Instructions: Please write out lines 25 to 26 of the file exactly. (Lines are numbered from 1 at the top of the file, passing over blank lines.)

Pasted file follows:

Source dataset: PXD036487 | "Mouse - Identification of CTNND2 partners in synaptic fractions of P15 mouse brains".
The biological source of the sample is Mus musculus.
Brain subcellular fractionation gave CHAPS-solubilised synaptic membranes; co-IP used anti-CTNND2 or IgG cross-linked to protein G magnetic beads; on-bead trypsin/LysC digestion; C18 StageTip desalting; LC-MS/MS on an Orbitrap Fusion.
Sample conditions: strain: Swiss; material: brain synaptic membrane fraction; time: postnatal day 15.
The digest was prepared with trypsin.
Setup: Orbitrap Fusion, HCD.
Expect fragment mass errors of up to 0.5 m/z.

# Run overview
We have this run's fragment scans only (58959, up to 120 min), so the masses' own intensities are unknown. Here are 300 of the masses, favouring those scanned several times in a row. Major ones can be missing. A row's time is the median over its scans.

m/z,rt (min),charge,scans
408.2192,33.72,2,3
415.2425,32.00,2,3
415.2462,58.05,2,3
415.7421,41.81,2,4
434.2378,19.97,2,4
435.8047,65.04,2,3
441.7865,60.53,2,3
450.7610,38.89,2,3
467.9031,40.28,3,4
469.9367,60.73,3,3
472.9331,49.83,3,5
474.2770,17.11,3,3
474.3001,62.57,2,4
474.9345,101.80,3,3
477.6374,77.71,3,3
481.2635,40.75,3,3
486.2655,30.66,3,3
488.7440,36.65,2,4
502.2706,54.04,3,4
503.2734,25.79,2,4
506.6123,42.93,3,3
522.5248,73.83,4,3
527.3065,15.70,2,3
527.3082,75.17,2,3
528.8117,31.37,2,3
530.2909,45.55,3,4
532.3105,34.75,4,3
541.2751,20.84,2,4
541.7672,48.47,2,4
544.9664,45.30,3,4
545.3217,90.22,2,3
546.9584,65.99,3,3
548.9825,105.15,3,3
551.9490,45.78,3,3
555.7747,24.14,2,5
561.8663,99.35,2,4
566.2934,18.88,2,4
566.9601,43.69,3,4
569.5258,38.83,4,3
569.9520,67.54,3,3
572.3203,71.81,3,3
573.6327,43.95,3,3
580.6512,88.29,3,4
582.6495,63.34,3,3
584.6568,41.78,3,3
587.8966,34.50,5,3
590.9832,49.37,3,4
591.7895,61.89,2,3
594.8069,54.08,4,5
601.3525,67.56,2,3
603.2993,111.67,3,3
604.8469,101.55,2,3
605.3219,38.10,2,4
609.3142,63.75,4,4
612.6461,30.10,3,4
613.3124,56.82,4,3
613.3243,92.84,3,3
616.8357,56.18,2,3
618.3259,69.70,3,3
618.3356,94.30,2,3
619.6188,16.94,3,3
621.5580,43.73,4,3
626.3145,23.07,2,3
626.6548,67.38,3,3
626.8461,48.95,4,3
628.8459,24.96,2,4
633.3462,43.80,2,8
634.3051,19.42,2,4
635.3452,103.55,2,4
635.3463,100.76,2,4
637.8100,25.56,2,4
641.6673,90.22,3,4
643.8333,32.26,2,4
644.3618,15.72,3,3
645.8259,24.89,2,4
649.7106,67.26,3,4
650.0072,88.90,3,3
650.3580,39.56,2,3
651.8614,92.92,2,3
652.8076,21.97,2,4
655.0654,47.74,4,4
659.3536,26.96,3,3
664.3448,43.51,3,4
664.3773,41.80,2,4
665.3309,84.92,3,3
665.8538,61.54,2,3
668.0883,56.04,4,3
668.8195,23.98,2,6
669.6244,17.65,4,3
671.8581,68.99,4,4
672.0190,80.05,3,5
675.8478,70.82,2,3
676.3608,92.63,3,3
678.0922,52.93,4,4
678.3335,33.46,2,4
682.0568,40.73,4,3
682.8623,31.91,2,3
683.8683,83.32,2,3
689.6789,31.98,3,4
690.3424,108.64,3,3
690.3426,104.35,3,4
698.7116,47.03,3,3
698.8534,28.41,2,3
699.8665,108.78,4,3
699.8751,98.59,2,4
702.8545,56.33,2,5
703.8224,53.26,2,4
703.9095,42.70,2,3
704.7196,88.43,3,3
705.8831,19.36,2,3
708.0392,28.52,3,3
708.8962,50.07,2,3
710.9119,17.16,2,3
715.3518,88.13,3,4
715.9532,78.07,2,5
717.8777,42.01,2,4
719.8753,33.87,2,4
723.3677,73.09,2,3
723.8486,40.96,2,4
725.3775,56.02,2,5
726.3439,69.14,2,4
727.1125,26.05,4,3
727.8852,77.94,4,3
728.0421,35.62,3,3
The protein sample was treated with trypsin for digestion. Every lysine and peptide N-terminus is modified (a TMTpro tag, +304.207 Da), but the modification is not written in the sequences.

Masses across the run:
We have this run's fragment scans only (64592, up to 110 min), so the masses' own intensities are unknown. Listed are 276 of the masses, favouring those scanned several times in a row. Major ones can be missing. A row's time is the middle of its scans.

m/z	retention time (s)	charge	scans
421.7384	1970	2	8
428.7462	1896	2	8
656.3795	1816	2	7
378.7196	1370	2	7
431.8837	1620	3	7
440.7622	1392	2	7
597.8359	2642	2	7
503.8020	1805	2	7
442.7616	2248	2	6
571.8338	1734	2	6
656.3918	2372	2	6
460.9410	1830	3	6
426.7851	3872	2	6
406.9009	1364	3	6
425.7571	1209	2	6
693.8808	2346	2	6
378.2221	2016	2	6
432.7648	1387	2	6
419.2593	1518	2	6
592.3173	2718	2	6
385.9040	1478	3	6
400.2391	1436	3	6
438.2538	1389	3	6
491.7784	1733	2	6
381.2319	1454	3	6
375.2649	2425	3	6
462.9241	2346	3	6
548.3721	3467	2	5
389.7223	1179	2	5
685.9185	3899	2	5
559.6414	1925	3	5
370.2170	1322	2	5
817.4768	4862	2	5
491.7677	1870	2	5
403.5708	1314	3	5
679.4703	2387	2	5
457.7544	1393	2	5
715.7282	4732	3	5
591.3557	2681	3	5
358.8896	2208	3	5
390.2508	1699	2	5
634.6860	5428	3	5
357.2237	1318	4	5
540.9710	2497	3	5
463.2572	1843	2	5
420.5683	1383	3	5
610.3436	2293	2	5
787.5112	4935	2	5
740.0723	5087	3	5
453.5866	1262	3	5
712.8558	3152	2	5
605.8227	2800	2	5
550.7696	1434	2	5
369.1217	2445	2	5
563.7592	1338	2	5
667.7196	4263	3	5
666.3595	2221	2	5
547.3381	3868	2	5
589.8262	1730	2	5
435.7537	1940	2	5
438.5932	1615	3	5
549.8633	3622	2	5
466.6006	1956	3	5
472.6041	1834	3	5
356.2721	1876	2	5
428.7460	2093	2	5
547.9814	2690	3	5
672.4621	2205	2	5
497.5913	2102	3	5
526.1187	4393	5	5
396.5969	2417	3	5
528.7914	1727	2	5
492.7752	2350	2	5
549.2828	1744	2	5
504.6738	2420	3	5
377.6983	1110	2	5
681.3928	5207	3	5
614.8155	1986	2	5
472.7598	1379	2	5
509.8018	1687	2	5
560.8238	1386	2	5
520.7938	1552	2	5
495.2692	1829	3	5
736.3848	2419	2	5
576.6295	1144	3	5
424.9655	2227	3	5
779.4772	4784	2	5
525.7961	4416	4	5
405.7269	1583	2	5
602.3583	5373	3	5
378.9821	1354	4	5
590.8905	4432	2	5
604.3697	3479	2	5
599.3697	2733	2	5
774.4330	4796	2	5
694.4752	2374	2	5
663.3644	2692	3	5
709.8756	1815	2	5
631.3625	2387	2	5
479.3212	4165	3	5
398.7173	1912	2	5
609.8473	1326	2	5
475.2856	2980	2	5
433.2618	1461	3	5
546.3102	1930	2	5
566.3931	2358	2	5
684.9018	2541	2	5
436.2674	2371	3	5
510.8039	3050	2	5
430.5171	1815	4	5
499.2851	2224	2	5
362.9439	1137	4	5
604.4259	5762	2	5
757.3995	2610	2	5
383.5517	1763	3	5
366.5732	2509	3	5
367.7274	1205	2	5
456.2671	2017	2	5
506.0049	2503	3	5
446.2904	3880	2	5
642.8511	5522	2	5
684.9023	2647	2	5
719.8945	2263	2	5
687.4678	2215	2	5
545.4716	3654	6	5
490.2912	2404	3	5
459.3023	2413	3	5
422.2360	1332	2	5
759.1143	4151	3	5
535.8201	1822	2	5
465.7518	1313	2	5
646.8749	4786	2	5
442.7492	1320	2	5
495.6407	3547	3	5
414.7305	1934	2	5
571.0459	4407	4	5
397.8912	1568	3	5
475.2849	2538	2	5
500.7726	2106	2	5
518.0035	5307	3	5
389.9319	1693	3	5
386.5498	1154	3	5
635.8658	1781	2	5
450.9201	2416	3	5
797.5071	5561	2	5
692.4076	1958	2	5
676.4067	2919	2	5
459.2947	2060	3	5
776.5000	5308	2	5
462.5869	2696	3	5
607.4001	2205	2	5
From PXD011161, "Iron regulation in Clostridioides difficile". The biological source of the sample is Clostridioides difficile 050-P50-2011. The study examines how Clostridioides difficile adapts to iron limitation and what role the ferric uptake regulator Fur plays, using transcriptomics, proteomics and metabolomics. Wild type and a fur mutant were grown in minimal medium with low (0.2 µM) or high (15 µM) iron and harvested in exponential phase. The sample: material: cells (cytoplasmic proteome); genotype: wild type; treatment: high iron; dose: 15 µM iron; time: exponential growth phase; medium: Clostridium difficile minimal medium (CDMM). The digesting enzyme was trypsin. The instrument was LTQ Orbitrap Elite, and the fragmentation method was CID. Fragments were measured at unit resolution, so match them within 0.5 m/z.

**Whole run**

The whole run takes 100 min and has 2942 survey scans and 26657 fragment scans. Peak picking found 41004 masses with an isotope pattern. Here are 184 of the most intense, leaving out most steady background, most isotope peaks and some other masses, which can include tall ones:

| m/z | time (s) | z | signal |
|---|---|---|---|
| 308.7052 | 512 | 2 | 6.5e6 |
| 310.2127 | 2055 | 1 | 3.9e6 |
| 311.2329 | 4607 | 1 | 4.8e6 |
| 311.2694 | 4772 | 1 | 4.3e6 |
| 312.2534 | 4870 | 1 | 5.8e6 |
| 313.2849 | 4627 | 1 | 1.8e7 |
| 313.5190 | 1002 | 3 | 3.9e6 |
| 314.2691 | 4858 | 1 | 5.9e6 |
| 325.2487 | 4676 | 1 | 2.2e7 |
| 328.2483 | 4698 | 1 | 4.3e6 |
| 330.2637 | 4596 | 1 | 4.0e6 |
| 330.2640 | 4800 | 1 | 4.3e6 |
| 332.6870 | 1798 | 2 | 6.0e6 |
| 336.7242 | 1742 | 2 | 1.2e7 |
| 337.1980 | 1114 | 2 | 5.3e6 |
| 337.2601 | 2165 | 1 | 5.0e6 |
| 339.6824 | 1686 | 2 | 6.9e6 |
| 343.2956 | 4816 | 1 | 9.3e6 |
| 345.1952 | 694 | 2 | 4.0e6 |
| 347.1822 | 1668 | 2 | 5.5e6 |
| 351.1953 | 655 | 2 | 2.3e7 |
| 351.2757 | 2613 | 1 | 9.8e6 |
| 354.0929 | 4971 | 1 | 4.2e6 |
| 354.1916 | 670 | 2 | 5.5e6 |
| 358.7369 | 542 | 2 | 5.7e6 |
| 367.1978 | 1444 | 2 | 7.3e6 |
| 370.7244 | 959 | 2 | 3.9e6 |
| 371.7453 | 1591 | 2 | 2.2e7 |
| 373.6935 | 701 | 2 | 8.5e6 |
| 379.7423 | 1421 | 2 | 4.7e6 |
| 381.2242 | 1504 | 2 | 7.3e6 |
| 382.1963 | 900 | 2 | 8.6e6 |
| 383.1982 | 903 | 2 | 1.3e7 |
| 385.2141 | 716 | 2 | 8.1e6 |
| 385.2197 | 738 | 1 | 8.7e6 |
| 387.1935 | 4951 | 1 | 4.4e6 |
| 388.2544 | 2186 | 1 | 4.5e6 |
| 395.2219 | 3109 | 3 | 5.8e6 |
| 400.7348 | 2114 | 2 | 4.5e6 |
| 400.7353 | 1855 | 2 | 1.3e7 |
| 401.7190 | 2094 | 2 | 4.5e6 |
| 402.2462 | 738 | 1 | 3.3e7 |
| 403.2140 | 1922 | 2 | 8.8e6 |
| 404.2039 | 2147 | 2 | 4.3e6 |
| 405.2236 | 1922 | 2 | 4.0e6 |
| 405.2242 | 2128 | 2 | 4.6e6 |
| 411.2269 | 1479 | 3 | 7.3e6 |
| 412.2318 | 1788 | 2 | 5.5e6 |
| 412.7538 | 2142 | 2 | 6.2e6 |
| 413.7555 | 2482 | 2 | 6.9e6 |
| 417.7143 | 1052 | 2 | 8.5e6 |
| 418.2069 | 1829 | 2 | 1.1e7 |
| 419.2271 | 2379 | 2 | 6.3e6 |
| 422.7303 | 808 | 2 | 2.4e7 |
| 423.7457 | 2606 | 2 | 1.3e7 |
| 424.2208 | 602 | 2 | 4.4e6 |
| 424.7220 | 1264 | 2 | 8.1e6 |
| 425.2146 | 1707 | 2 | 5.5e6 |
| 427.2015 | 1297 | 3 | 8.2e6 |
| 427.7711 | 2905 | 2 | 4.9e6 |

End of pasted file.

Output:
477.6374,77.71,3,3
481.2635,40.75,3,3